A novel written by Joseph Heller about a U.S. Army Air Corps bombardier during the Italian campaign in WWII, Catch-22 explores the madness inherent in every bureaucracy, the comedy found inside every tragedy, and the paradoxes that every life includes that cannot be addressed by logic alone. The novel is the direct source for the term “Catch-22” (a situation in which contradictory rules prevent a resolution) and the inspiration for the term “black comedy” (which was first used to describe the novel).
The book is famously confusing with opaque language, an extremely non-linear plot, and story elements that alternate between highly grounded, bizarre, and horrific with great speed. Despite this, Harper Lee, author of To Kill a Mockingbird, said that Catch-22 was the only war novel she ever read that made sense. It is also hilarious and can help readers come to terms with absurdity and moral grayness in their own lives.
“If we would take a little pains, the nettle would be useful; we neglect it, and it becomes harmful. Then we kill it. How much men are like the nettle! My friends, remember this, that there are no weeds, and no worthless men, there are only bad farmers.”
Written by Victor Hugo, this is the tale of Jean Valjean, a group of young revolutionaries, a young girl named Cosette, and a determined policeman who views the world in black and white as they navigate life in France as it transitions out of the post-revolutionary era.
The text is a massive 545,925 words, and much of the book is unconnected to the main plot line. These chapters contain discussions on topics such as monasteries, architecture, French history, and the Parisian sewer system. That many choose instead to watch one of the movie versions — which can still be up to five hours long — is unsurprising.
Despite the length of the text and sections that are so disconnected from the plot that even Hugo names the chapters “Parenthesis,” the full version of the book rewards any reader willing to consider every chapter. The subjects covered apply to humanity at all times in all places, while the questions raised almost certainly bother the reader as much as they do the characters.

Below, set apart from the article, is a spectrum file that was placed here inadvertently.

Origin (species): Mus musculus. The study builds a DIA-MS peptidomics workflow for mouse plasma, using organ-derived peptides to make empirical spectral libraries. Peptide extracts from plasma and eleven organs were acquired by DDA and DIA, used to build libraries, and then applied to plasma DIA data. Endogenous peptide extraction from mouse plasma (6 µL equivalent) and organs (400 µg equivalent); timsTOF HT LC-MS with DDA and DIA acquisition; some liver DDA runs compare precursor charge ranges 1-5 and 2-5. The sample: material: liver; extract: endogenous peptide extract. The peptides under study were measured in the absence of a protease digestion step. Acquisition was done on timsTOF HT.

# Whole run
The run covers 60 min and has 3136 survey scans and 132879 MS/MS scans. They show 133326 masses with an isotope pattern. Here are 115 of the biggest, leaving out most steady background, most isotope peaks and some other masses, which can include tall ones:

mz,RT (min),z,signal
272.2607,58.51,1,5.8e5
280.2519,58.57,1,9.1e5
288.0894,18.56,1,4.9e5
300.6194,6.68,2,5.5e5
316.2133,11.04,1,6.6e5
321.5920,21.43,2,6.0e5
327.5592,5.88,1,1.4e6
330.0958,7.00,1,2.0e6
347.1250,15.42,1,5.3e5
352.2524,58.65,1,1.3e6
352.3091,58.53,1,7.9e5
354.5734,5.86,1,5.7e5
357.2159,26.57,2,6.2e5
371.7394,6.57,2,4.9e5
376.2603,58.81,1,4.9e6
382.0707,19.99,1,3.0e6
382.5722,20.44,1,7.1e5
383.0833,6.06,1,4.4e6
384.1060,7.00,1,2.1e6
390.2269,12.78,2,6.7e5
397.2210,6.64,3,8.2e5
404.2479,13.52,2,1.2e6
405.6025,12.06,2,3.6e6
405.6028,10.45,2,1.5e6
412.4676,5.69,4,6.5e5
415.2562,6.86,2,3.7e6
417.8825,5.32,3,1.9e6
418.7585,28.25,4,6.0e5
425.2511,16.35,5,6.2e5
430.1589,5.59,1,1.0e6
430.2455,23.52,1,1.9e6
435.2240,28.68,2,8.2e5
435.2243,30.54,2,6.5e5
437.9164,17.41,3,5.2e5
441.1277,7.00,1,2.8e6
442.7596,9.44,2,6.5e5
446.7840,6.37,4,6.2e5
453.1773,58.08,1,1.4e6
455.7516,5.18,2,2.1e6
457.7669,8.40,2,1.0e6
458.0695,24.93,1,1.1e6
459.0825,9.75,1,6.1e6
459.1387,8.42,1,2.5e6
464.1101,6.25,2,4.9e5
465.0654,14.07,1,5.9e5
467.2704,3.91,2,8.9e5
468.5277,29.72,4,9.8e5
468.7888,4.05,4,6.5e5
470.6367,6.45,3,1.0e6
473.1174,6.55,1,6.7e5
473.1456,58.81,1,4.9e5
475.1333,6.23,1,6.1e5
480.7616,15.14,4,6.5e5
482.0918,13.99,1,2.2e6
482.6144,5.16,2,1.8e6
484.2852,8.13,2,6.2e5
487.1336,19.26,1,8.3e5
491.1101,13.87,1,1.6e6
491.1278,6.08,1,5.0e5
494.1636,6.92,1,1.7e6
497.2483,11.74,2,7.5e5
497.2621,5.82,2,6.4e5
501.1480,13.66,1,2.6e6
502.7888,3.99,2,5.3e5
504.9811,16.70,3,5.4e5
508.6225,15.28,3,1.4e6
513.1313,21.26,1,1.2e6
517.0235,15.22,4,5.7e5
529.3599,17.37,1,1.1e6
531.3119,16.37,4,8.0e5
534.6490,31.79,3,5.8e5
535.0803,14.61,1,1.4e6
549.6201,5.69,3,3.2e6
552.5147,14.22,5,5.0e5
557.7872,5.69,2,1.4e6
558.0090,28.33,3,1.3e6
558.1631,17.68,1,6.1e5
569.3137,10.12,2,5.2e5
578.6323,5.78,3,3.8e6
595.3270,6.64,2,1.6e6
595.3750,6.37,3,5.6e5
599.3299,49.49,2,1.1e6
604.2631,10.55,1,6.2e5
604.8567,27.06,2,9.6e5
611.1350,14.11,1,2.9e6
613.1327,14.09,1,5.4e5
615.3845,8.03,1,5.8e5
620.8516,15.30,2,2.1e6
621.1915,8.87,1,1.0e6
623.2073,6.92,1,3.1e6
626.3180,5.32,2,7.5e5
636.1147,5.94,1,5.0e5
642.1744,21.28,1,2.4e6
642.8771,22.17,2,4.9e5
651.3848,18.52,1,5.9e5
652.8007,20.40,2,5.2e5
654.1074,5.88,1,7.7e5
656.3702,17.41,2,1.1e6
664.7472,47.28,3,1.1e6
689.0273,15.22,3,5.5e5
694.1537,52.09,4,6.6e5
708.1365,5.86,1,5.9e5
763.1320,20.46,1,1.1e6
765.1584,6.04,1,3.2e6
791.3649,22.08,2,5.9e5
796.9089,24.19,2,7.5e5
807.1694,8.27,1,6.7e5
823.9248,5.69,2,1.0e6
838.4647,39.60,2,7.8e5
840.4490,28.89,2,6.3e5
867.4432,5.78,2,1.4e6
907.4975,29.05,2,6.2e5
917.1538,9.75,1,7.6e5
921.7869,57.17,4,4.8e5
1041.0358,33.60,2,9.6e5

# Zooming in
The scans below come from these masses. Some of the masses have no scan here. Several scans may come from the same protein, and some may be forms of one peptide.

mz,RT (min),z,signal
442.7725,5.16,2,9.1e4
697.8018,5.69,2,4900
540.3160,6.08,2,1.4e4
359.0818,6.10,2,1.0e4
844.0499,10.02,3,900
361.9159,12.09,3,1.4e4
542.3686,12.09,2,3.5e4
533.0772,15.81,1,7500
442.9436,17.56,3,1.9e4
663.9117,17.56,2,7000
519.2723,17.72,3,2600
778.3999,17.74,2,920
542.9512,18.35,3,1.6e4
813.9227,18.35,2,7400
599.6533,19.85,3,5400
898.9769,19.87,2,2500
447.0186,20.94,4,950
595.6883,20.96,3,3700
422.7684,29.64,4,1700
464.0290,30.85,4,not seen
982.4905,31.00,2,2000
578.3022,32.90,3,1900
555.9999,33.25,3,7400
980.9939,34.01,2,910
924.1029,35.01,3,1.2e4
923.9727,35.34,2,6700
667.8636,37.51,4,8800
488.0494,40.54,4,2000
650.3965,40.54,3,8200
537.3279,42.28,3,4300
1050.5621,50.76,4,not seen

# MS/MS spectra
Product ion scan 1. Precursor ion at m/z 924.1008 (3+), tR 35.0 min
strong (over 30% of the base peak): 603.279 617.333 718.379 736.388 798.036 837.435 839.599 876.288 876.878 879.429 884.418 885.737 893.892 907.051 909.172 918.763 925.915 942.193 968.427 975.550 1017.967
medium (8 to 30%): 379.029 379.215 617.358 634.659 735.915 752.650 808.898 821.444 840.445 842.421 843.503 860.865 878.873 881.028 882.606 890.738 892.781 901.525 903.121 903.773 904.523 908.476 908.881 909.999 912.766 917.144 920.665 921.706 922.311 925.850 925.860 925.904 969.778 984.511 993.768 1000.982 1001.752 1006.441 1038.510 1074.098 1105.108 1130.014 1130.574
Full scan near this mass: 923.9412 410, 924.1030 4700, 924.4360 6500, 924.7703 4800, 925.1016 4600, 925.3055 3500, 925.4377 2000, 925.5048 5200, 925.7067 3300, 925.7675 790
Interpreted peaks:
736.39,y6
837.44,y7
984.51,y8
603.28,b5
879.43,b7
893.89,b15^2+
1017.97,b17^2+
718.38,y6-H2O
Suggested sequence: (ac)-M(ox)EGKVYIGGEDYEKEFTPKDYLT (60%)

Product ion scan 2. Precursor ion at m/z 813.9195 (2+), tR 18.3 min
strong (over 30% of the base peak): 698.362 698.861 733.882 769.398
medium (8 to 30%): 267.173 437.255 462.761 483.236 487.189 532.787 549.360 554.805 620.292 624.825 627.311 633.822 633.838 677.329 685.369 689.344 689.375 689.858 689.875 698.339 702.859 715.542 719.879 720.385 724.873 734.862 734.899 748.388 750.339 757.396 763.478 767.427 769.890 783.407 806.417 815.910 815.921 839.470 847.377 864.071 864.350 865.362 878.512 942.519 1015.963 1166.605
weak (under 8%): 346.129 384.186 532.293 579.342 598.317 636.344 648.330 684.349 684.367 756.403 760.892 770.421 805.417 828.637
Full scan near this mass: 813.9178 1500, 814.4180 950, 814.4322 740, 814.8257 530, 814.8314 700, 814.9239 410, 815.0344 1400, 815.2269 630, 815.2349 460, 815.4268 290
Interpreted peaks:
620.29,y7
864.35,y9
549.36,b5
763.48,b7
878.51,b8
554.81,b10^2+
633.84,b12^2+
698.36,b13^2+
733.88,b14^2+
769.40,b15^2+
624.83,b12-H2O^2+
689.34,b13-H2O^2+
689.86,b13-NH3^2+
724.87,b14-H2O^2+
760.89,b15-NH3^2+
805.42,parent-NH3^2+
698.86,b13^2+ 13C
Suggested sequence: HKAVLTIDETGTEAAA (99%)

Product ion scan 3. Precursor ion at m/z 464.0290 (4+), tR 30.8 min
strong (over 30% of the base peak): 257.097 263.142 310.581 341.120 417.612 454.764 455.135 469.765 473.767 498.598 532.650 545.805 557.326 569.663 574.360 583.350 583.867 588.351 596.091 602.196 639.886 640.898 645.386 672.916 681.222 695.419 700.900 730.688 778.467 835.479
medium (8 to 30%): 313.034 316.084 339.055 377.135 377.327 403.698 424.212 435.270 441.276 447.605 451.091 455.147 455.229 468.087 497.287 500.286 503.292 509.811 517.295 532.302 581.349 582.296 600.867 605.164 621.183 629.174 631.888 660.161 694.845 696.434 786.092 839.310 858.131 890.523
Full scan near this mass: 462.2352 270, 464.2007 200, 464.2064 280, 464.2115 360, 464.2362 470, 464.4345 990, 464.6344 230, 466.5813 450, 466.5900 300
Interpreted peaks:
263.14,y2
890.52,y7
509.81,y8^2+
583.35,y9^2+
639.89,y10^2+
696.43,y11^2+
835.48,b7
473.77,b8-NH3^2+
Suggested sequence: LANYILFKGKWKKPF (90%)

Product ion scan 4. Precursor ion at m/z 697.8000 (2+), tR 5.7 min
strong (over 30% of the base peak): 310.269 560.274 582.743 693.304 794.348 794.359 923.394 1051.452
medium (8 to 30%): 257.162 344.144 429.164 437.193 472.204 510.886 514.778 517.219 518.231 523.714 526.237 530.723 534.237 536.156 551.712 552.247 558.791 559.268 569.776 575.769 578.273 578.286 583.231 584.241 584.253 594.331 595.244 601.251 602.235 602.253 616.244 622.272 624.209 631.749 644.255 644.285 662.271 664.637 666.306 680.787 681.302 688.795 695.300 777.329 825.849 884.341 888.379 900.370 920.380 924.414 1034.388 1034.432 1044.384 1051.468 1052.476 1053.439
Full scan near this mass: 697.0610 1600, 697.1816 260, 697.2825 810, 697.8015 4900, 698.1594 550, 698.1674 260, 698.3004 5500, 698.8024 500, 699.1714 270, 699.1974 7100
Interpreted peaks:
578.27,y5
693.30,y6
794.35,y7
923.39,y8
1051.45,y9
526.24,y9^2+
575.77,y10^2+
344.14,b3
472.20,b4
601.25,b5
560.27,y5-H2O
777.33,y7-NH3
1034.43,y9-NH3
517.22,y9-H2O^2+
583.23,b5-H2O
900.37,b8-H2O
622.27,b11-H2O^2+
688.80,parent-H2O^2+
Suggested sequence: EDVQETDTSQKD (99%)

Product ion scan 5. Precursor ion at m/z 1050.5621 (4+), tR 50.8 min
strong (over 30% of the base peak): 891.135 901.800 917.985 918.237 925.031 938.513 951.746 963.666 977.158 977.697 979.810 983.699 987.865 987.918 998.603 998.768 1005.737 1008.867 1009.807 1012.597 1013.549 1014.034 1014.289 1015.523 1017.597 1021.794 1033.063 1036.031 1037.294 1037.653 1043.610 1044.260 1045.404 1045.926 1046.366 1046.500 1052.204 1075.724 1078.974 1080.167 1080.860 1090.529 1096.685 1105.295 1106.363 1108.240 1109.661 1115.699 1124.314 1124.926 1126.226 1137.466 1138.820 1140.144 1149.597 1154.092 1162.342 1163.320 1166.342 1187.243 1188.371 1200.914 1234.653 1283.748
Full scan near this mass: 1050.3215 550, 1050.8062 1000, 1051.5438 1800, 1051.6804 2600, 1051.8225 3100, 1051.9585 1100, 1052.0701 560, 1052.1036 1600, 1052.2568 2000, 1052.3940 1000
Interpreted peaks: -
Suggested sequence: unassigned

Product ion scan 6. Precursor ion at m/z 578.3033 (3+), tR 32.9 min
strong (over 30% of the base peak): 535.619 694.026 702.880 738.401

The Tale of Genji
“’No art or learning is to be pursued halfheartedly,’ His Highness replied, ‘…and any art worth learning will certainly reward more or less generously the effort made to study it.’”
Authored by Murasaki Shikibu, this is a story exploring the lives of the members of the Japanese Imperial Court and has a claim to being the first novel ever written. Tracing the fall of a prince as he is demoted to a member of the common rabble, the book gives us an in-depth look at a world long vanished.
The original text that we have, part of which appears to be lost, is in a long-dead version of classical Japanese. It is only in modern times that translations of the text into contemporary Japanese and English have given the book a wider audience. The original text does not name the characters, expects the reader to fully understand 11th century Japanese poetry, and has so many homophones that many readers are left unable to understand what’s going on. Attempts to translate the work must balance faithfulness to the original text with a desire for readability — a tightrope walk that often satisfies no one.
For those who find a translation they like, the book not only provides an inside account of classical Japan but also a sense of how the medium of the novel has evolved over the last thousand years.
Capital in the Twenty-First Century
“To put it bluntly, the discipline of economics has yet to get over its childish passion for mathematics.”
An examination of modern capitalism through history and political economy lenses, Capital in the Twenty-First Century by Thomas Piketty set off a firestorm of debate when it was first published in 2013. In the years since its publication, a number of follow-up books, including some by Dr. Piketty himself, have explored the foundations and implications of this text’s fundamental thesis — namely, that returns on investments are higher than wages and likely will continue to be.
The book can be a bit dense for those who have not studied economics; it scores even lower in the Hawking Index than A Brief History of Time, coming in at 2.4%. It is nearly 600 pages long and covers economic history, an infamously dry subject.
However, the book still has the power to help readers understand modern economic and social problems and can provide a course in the history of modern economies. While Dr. Piketty has tempered the positive reception of the book and the theory put forward in it by reminding us of how messy economics can be, it remains a vital tool for understanding the world we live in.